Call Forwarding: A special telephone company service which allows calls to be automatically forwarded from your telephone to another telephone or device (such as a pager or a voicemail). Individuals should contact their local telephone service provider to additional information.
Call Hold: Enables the subscriber to put a caller on hold.
Call Screening: (CLASS service) – Affords subscribers the ability to block specified calls.
Call Waiting: (Custom Calling Feature) – Call Waiting enables subscribers to place a party on hold and take an incoming call on the same line.
Caller Identification: (CLASS service) – This feature allows subscribers to be able to identify the calling party. As noted above, however, when offering caller ID services, LECs must offer a one time free blocking of telephone numbers to called parties. The Caller ID with name option displays the caller’s name as well as telephone number.
Camp (or camp-on): A PBX feature where a telephone line is busy and the incoming call is placed in a waiting mode until the line is available, at which time the call is automatically put through.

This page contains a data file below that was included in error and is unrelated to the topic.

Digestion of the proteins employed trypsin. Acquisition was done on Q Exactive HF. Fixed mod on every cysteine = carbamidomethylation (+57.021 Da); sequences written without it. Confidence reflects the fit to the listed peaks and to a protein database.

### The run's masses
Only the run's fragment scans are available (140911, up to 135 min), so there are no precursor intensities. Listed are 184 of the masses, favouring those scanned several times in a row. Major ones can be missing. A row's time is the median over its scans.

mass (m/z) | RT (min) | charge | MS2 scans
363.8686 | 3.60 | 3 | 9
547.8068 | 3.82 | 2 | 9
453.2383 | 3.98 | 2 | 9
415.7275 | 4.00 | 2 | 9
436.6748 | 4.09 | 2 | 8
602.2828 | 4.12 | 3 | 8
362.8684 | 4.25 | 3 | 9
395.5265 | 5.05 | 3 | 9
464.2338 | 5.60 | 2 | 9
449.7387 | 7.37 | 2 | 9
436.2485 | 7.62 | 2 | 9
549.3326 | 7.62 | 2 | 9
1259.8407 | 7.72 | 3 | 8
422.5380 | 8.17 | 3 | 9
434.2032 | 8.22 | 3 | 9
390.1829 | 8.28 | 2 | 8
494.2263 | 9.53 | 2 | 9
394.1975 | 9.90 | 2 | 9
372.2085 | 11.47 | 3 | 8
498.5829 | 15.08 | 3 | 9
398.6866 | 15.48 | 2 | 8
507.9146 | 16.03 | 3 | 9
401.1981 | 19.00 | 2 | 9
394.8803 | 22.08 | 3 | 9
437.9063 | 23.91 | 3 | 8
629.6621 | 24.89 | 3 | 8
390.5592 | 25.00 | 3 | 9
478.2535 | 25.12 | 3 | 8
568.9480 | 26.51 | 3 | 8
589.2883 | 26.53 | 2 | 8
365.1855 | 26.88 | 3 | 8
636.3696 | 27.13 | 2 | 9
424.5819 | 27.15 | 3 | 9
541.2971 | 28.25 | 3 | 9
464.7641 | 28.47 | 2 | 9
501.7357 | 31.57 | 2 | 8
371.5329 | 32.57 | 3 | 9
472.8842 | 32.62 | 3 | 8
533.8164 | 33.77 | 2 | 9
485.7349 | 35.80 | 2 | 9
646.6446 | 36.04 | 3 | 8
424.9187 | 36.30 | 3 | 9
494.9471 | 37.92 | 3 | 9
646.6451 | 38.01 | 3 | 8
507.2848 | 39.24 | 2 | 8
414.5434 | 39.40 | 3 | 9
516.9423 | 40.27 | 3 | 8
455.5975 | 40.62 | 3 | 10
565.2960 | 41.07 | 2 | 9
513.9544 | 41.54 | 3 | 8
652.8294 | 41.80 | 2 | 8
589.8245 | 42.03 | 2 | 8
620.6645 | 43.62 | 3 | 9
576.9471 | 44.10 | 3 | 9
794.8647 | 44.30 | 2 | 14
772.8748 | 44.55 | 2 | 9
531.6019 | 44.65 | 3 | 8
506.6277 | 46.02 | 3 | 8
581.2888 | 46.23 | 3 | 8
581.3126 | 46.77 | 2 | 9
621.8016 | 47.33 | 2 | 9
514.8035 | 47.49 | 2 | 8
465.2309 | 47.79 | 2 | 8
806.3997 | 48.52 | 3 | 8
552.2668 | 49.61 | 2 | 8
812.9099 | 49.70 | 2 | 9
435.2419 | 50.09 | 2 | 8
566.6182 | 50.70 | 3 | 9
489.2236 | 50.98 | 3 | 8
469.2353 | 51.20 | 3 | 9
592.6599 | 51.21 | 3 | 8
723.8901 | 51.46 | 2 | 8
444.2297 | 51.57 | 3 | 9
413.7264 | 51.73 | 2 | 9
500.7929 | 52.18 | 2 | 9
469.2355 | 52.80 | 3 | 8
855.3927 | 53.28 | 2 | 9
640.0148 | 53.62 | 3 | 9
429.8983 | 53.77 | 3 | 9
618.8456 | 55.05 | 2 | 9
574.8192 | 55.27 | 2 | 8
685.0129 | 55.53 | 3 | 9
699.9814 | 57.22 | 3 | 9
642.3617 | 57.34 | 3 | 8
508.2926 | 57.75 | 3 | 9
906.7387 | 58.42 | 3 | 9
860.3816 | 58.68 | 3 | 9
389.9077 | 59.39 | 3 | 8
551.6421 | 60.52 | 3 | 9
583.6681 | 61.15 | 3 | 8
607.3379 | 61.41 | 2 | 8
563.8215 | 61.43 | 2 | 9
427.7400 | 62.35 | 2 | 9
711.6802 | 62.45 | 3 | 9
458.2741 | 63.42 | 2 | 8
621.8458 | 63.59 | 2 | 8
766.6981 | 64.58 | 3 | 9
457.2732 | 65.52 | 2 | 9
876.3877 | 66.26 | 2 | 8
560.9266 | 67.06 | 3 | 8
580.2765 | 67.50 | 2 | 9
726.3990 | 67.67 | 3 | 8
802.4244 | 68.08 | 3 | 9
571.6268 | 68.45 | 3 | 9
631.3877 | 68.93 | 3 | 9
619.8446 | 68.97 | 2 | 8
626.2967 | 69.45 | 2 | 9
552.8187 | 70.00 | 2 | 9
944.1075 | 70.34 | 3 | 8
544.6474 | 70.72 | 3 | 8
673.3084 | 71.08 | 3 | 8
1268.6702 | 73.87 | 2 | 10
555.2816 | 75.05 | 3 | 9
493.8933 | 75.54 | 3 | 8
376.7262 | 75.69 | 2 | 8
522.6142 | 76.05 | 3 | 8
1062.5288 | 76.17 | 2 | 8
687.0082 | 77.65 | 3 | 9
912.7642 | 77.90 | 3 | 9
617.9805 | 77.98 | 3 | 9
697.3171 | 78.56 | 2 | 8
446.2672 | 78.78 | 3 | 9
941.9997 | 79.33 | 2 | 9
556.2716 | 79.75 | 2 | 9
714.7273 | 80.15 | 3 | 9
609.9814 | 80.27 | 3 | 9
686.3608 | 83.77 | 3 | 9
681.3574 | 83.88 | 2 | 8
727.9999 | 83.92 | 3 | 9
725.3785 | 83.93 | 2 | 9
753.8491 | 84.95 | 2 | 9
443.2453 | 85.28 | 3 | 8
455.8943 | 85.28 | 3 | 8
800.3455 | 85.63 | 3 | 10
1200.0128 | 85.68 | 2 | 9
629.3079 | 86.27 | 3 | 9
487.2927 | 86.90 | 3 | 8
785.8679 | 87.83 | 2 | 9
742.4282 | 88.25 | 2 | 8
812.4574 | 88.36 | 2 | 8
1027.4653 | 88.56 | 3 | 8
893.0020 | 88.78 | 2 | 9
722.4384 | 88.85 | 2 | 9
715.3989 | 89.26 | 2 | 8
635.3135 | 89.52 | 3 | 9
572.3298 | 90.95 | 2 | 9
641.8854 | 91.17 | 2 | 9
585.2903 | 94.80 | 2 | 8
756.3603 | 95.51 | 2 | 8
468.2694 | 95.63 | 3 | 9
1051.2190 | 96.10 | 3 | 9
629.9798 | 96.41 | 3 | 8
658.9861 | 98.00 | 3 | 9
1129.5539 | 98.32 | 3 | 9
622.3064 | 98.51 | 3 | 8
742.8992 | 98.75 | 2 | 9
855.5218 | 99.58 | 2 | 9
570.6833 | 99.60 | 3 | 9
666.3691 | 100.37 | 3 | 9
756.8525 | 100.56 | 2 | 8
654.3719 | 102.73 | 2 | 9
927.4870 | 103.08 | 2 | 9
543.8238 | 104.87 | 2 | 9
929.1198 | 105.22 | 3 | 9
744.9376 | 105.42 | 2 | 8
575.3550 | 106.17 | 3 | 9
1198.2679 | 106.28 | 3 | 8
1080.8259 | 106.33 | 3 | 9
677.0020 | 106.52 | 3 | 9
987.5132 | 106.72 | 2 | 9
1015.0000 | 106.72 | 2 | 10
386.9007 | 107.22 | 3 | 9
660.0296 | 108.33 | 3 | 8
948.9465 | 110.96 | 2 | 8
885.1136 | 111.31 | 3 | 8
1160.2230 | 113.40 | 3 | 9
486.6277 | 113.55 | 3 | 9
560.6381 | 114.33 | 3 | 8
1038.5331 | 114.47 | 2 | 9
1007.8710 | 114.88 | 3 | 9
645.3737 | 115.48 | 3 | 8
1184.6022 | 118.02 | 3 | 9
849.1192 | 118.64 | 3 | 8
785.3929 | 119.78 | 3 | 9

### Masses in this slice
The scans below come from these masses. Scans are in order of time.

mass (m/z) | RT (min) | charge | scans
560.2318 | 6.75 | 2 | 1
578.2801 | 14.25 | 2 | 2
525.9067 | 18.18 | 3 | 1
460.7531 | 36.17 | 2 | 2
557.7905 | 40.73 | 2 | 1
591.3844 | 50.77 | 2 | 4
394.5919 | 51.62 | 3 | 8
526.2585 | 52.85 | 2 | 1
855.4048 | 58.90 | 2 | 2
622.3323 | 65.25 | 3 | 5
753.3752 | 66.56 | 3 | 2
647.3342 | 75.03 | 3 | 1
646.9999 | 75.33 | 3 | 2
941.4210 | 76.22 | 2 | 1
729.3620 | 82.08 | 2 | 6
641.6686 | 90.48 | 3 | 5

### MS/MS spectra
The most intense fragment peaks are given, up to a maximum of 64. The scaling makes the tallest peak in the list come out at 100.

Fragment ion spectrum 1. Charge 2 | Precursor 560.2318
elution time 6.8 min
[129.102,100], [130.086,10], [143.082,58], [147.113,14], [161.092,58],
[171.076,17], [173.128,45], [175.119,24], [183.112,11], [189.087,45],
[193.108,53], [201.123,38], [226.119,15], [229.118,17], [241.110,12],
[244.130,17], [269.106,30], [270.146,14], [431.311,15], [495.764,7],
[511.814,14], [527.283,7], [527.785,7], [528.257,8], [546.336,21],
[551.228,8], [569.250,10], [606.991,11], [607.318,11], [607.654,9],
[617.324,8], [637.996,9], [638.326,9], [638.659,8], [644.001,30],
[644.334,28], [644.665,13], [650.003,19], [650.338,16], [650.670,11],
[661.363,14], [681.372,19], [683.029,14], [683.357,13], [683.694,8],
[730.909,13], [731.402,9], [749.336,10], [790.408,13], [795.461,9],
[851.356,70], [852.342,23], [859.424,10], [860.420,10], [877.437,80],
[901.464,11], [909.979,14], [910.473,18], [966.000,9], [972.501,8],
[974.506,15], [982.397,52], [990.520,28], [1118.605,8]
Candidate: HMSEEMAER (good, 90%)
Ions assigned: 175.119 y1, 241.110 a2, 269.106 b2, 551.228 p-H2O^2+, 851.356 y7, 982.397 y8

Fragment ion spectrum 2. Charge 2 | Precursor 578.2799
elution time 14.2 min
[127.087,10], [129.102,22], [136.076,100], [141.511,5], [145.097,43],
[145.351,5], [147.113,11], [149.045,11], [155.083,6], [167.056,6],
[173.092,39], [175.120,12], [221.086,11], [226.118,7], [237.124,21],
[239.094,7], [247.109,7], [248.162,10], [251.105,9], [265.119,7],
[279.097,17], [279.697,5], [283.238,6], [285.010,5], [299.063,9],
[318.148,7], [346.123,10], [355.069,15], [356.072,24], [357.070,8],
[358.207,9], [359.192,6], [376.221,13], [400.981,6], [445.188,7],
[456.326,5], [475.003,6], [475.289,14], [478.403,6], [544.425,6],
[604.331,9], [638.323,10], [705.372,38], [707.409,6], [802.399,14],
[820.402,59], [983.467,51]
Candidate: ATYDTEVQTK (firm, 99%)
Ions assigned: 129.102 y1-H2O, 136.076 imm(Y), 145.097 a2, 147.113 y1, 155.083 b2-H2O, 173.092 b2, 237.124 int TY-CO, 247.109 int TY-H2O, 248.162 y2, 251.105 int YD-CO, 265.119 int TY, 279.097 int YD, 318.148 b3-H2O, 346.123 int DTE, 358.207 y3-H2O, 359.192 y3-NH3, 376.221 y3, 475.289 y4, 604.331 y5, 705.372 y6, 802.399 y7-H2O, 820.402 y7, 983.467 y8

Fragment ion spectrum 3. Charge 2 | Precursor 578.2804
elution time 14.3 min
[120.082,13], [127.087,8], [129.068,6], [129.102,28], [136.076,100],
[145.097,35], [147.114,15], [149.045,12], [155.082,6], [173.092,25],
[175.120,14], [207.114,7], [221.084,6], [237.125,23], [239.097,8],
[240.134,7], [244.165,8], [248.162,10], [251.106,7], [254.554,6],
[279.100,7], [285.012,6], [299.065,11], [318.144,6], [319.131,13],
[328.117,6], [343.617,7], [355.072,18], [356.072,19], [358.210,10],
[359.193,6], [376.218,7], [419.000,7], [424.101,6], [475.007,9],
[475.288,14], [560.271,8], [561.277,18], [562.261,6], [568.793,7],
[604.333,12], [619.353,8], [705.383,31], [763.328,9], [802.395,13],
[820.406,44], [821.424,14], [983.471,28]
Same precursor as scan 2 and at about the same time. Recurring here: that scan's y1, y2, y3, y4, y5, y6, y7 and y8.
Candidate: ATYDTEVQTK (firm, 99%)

Capcode: The capcode is a series of numbers that identifies the pager as a unique and individual entity. No two capcodes on a given frequency are assigned to the same pager except under special circumstances. This code distinguishes the pager from thousands of other pagers on a paging system. It is much like a particular pager’s individual permanent “radio station” setting.
Cathode Ray Tube (CRT): A vacuum tube display in which a beam of electrons can be controlled to form alphanumeric characters or symbols on a luminescent screen, for example, by use of a dot matrix.
Carrier: (1) A company authorized by appropriate regulatory agencies to provide communications services. (2) A continuous frequency capable of being modulated or impressed with a second information carrying signal.
Cellular System: A method of mobile telephone service which divides radio communication service areas into small “cells” or districts. The cellular approach utilizes low-power transmitters which allow uninterrupted communications through sophisticated switching equipment linking the cells. This system, by reusing frequencies and standardizing service and equipment, will substantially improve mobile telephone service.
Central Office (CO): (1) Location of telephone switching equipment where customers’ lines are terminated and interconnected. (2) Switching center that provides local access to the public network. Sometimes referred to as: End Office, Local Dial Office, Wire Center or Switching Center.
Centrex: CO-Arrangement in which the Local Exchange Company’s service-providing switch is located in its central office.
Centrex-K: Type of private branch exchange service where incoming calls may be dialed direct to extensions without operator assistance. Outgoing and intercom calls may be dialed by extension users.